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The Ogasawara-ryū (小笠原流, "Ogasawara school") is a traditional Japanese system of martial arts and etiquette, formalised and handed down by the Ogasawara clan.


The school was originally developed by Ogasawara Nagakiyo during the Kamakura period (1185–1333). It specialised in horsemanship (bajutsu), archery (kyujutsu), mounted archery (yabusame) and etiquette, with an emphasis on ceremonial and ritual practice.[1][2] Nagakiyo was the first to be called Ogasawara after his own village and was from the Minamoto clan. His father, Minamoto Tomitsu was highly skilled in both literary and military arts. Due to his bravery during the suppression of the Taira Clan, he was given an honorary post.

During the reign of Ashikaga Takauji, the first Ashikaga shōgun, Nagakiyo's descendant Ogasawara Sadamune (1292–1347) was given responsibility for maintaining correct etiquette at Takauji's court, giving the Ogasawara-ryū official sanction. Sadamune was a student of Seisetsu Shōhō (Ch'ing-cho Ch'eng-cheng) and incorporated Seisetsu's Zen practices into the school.[3][4] Three generations after Sadamune, Ogasawara Nagahide wrote the first manual of courtly etiquette, the Sangi Itto in 1380, after inheriting his father's post. The Sangi Itto also contained the Ogasawara family's teachings on horsemanship and archery.[5] Despite this, the martial aspects of the school's teaching were largely lost by the end of the Muromachi period (1573), and the school survived only as a system of courtly manners. The Ogasawara style of mounted archery was eventually revived in 1724 by Ogasawara Heibei Tsuneharu.[6]

In the 1960s, Tadamune Ogasawara laid claim to the inheritance of the ryū's teachings on formal etiquette, and introduced these elements to the public for the first time.[7] These teachings, under the title of Ogasawara Ryū Reihou, are still in use today. The Lexus auto company trains its salespeople in Ogasawara Ryū Reihou.[8] The Imperial House of Japan uses Ogasawara etiquette and the current master of ceremonies is an heiress of the 52nd Emperor of Japan.[citation needed]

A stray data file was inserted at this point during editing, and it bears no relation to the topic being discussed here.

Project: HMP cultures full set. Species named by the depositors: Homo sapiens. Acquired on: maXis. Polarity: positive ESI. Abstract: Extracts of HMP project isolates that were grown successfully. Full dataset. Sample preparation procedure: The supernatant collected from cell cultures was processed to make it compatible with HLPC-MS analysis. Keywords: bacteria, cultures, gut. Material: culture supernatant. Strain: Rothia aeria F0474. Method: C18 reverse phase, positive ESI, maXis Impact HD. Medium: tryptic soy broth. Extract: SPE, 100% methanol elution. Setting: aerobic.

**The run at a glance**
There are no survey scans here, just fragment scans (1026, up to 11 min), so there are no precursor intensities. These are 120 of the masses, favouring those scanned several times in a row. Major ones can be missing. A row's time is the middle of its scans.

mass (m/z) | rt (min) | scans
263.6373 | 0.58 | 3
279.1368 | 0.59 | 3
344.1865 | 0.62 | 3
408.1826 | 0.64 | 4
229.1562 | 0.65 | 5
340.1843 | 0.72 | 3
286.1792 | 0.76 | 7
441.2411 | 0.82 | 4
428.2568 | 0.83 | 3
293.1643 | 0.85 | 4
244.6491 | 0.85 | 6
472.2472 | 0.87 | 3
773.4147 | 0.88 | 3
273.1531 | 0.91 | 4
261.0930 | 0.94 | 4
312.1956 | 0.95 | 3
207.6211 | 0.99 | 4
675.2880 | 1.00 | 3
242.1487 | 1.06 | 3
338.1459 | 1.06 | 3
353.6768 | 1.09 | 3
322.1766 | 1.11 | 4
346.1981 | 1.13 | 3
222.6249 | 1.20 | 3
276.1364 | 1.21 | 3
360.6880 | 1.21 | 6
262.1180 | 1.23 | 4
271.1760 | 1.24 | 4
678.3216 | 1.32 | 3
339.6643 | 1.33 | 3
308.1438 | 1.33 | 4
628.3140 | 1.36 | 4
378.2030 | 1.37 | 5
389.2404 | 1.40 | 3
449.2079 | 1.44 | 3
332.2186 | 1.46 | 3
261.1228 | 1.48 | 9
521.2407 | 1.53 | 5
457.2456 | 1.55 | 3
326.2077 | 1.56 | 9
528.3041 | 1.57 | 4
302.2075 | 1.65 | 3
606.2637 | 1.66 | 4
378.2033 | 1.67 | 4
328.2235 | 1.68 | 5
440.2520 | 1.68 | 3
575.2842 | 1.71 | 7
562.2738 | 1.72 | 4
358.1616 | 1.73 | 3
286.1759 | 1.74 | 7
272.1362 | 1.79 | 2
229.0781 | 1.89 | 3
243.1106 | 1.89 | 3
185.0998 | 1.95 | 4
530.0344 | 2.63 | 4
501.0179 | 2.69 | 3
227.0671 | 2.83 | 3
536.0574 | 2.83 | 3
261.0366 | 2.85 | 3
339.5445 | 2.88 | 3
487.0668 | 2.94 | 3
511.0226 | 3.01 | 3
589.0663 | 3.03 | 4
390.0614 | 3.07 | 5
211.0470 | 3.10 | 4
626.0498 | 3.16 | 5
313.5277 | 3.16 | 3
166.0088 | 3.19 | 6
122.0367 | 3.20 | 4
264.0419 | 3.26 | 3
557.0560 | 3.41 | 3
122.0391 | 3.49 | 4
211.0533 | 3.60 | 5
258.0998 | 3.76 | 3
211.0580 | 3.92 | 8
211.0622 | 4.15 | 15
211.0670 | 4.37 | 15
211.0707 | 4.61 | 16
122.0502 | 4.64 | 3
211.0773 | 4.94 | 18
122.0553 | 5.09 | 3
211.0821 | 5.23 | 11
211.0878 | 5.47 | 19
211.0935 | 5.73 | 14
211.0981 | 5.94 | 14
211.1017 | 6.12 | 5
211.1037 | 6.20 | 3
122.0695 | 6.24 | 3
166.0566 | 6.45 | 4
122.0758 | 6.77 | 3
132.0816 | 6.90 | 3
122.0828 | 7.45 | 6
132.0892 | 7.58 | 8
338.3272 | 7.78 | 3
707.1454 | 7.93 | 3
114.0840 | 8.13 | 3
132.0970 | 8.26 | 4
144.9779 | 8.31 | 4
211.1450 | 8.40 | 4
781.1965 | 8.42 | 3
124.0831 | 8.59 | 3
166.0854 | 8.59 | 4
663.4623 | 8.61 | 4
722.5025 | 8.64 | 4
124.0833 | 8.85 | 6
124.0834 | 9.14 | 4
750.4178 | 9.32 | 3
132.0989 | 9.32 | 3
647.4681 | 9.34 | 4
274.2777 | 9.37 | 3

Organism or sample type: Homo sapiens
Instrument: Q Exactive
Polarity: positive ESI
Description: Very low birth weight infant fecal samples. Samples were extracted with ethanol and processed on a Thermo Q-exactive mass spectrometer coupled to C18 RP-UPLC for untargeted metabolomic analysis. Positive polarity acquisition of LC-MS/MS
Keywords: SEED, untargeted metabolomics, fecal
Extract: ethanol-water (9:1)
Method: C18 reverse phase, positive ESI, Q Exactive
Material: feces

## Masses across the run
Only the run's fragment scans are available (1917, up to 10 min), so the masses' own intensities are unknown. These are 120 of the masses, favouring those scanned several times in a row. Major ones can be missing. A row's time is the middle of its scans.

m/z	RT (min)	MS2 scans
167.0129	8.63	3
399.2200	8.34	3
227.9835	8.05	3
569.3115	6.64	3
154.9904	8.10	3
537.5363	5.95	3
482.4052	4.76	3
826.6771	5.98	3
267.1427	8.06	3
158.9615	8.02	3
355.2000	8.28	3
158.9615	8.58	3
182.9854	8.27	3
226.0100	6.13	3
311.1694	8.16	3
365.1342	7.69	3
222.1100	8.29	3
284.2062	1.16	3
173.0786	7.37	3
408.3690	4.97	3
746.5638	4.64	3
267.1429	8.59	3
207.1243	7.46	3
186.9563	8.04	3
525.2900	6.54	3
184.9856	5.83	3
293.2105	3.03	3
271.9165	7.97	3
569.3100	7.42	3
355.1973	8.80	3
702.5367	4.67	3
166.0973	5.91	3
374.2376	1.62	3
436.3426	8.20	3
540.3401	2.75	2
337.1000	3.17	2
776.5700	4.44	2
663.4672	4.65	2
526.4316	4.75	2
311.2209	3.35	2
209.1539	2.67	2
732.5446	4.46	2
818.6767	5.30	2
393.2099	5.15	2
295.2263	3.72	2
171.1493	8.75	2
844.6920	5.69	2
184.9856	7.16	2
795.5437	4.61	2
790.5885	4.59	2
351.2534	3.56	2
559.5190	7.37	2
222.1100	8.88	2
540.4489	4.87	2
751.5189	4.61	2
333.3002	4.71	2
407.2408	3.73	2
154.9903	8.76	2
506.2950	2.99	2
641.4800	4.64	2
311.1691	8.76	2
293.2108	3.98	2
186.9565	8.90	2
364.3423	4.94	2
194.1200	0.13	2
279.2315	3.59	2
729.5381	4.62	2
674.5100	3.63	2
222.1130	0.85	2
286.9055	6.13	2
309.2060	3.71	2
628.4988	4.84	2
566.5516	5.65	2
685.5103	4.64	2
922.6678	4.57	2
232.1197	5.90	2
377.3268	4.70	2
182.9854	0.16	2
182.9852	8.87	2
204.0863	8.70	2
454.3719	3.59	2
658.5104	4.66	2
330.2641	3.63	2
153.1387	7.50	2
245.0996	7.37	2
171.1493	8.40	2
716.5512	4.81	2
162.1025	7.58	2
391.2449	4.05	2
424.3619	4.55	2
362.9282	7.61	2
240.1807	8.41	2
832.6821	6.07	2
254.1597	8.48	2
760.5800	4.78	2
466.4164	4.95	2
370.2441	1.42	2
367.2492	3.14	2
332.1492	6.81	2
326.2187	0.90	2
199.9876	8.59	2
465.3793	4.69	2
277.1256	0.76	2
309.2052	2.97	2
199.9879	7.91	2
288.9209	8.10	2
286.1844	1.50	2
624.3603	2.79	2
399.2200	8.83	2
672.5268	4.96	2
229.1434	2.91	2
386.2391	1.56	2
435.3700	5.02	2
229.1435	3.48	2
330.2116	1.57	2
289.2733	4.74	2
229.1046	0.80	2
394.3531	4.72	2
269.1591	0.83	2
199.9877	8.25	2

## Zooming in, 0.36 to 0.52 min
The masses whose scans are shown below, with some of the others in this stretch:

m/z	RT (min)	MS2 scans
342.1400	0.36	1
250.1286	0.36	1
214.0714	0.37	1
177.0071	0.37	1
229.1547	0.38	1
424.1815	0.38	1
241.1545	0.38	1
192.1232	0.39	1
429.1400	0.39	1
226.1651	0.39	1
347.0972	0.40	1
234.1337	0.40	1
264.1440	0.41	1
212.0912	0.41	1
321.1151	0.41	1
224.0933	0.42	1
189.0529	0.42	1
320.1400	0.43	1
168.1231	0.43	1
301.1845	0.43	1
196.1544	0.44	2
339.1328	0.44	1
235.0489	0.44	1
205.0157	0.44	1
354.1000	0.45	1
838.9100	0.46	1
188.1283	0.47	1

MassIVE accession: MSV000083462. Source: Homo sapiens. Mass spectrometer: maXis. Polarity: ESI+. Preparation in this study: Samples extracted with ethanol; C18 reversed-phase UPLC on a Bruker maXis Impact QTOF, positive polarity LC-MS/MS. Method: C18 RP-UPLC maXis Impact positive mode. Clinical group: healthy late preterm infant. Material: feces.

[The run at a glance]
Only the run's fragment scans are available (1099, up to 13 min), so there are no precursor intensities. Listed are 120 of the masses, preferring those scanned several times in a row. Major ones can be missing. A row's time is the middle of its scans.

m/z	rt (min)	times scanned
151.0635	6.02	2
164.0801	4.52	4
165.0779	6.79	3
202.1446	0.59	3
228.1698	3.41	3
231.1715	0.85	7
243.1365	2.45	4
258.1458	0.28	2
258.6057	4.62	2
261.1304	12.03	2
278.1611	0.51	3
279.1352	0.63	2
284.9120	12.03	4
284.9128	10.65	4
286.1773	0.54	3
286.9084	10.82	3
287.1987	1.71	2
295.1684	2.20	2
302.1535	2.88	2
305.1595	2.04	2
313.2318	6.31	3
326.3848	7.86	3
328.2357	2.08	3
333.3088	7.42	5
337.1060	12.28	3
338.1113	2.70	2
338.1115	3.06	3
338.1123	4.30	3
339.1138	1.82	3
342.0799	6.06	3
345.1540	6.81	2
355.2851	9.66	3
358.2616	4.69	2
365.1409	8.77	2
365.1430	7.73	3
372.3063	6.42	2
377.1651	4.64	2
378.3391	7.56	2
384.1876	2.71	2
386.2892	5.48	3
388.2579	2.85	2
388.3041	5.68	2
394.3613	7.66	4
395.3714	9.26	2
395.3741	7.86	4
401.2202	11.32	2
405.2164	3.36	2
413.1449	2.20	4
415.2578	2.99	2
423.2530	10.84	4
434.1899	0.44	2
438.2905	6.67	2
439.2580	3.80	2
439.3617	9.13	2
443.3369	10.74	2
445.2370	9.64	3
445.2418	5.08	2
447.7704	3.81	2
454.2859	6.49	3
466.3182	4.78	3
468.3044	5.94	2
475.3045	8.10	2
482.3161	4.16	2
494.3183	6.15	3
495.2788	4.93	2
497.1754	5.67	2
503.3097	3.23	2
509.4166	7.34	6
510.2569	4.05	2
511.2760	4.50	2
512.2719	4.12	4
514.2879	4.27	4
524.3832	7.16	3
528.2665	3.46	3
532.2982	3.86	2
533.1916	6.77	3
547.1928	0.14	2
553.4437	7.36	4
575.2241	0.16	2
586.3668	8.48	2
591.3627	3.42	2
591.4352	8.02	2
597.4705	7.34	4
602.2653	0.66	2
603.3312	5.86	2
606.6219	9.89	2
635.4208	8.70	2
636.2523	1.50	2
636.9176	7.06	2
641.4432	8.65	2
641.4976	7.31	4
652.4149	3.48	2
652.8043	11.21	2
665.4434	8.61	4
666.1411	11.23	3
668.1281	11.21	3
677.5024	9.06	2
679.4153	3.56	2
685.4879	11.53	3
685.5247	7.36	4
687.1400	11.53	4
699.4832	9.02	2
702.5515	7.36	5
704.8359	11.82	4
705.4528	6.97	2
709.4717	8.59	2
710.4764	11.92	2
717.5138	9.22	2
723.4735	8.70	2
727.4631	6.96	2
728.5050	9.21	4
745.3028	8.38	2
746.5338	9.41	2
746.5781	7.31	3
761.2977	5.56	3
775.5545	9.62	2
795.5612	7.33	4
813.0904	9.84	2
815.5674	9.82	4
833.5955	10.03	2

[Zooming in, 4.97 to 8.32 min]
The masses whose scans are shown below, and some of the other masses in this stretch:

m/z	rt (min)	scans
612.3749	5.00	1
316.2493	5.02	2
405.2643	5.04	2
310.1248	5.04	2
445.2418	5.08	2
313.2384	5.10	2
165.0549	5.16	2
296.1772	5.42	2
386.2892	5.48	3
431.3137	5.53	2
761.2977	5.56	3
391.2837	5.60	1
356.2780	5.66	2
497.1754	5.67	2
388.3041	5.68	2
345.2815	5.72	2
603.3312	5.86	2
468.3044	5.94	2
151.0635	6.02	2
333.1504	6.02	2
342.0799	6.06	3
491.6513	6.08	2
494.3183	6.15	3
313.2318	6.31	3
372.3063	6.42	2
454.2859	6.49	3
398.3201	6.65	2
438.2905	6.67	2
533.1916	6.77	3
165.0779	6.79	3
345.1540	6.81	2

The Ogasawara school laid the foundations for etiquette for the samurai class of Japan. These rules and practices covered bowing (the school's teachings describe nine different ways of performing a bow[5]), eating,[9] marriage[10] and other aspects of everyday life, down to the minutiae of correctly opening or closing a door.[11]


  1. ^ Shōji Yamada; 山田奨治 (1 May 2009). Shots in the Dark: Japan, Zen, and the West. University of Chicago Press. pp. 59. ISBN 978-0-226-94764-8. Retrieved 27 June 2012.
  2. ^ Thomas A. Green; Joseph R. Svinth (2003). Martial Arts in the Modern World. Greenwood Publishing Group. p. 74. ISBN 978-0-275-98153-2. Retrieved 27 June 2012.
  3. ^ Martin Collcutt (1981). Five Mountains: The Rinzai Zen Monastic Institution in Medieval Japan. Harvard Univ Asia Center. p. 83. ISBN 978-0-674-30498-7. Retrieved 27 June 2012.
  4. ^ Kōzō Yamamura (27 April 1990). The Cambridge History of Japan: Medieval Japan. Cambridge University Press. p. 602. ISBN 978-0-521-22354-6.
  5. ^ a b Dave Lowry (26 September 2006). In the Dojo: The Rituals and Etiquette of the Japanese Martial Arts. Shambhala Publications. pp. 118–120. ISBN 978-0-8348-0572-9. Retrieved 27 June 2012.
  6. ^ Thomas A. Green; Joseph R. Svinth (30 June 2010). Martial Arts of the World: An Encyclopedia of History and Innovation. ABC-CLIO. p. 154. ISBN 978-1-59884-244-9. Retrieved 27 June 2012.
  7. ^ "Hereditary Master; Tadamune Ogasawara". Ogasawara-ryu.com. Archived from the original on April 19, 2012. Retrieved June 27, 2012.
  8. ^ Paul R. Niven (7 July 2008). Balanced Scorecard: Step-By-Step for Government and Nonprofit Agencies. John Wiley & Sons. p. 217. ISBN 978-0-470-32798-2. Retrieved 27 June 2012.
  9. ^ "Chopsticks". Ogasawara-ryu.com. Archived from the original on January 24, 2014. Retrieved June 27, 2012.
  10. ^ Stephen R. Turnbull (8 December 2000). The Samurai Tradition. Psychology Press. p. 146. ISBN 978-1-873410-22-6. Retrieved 27 June 2012.
  11. ^ "Etiquette for Opening and Closing Fusuma". Ogasawara-ryu.com. Archived from the original on January 24, 2014. Retrieved June 27, 2012.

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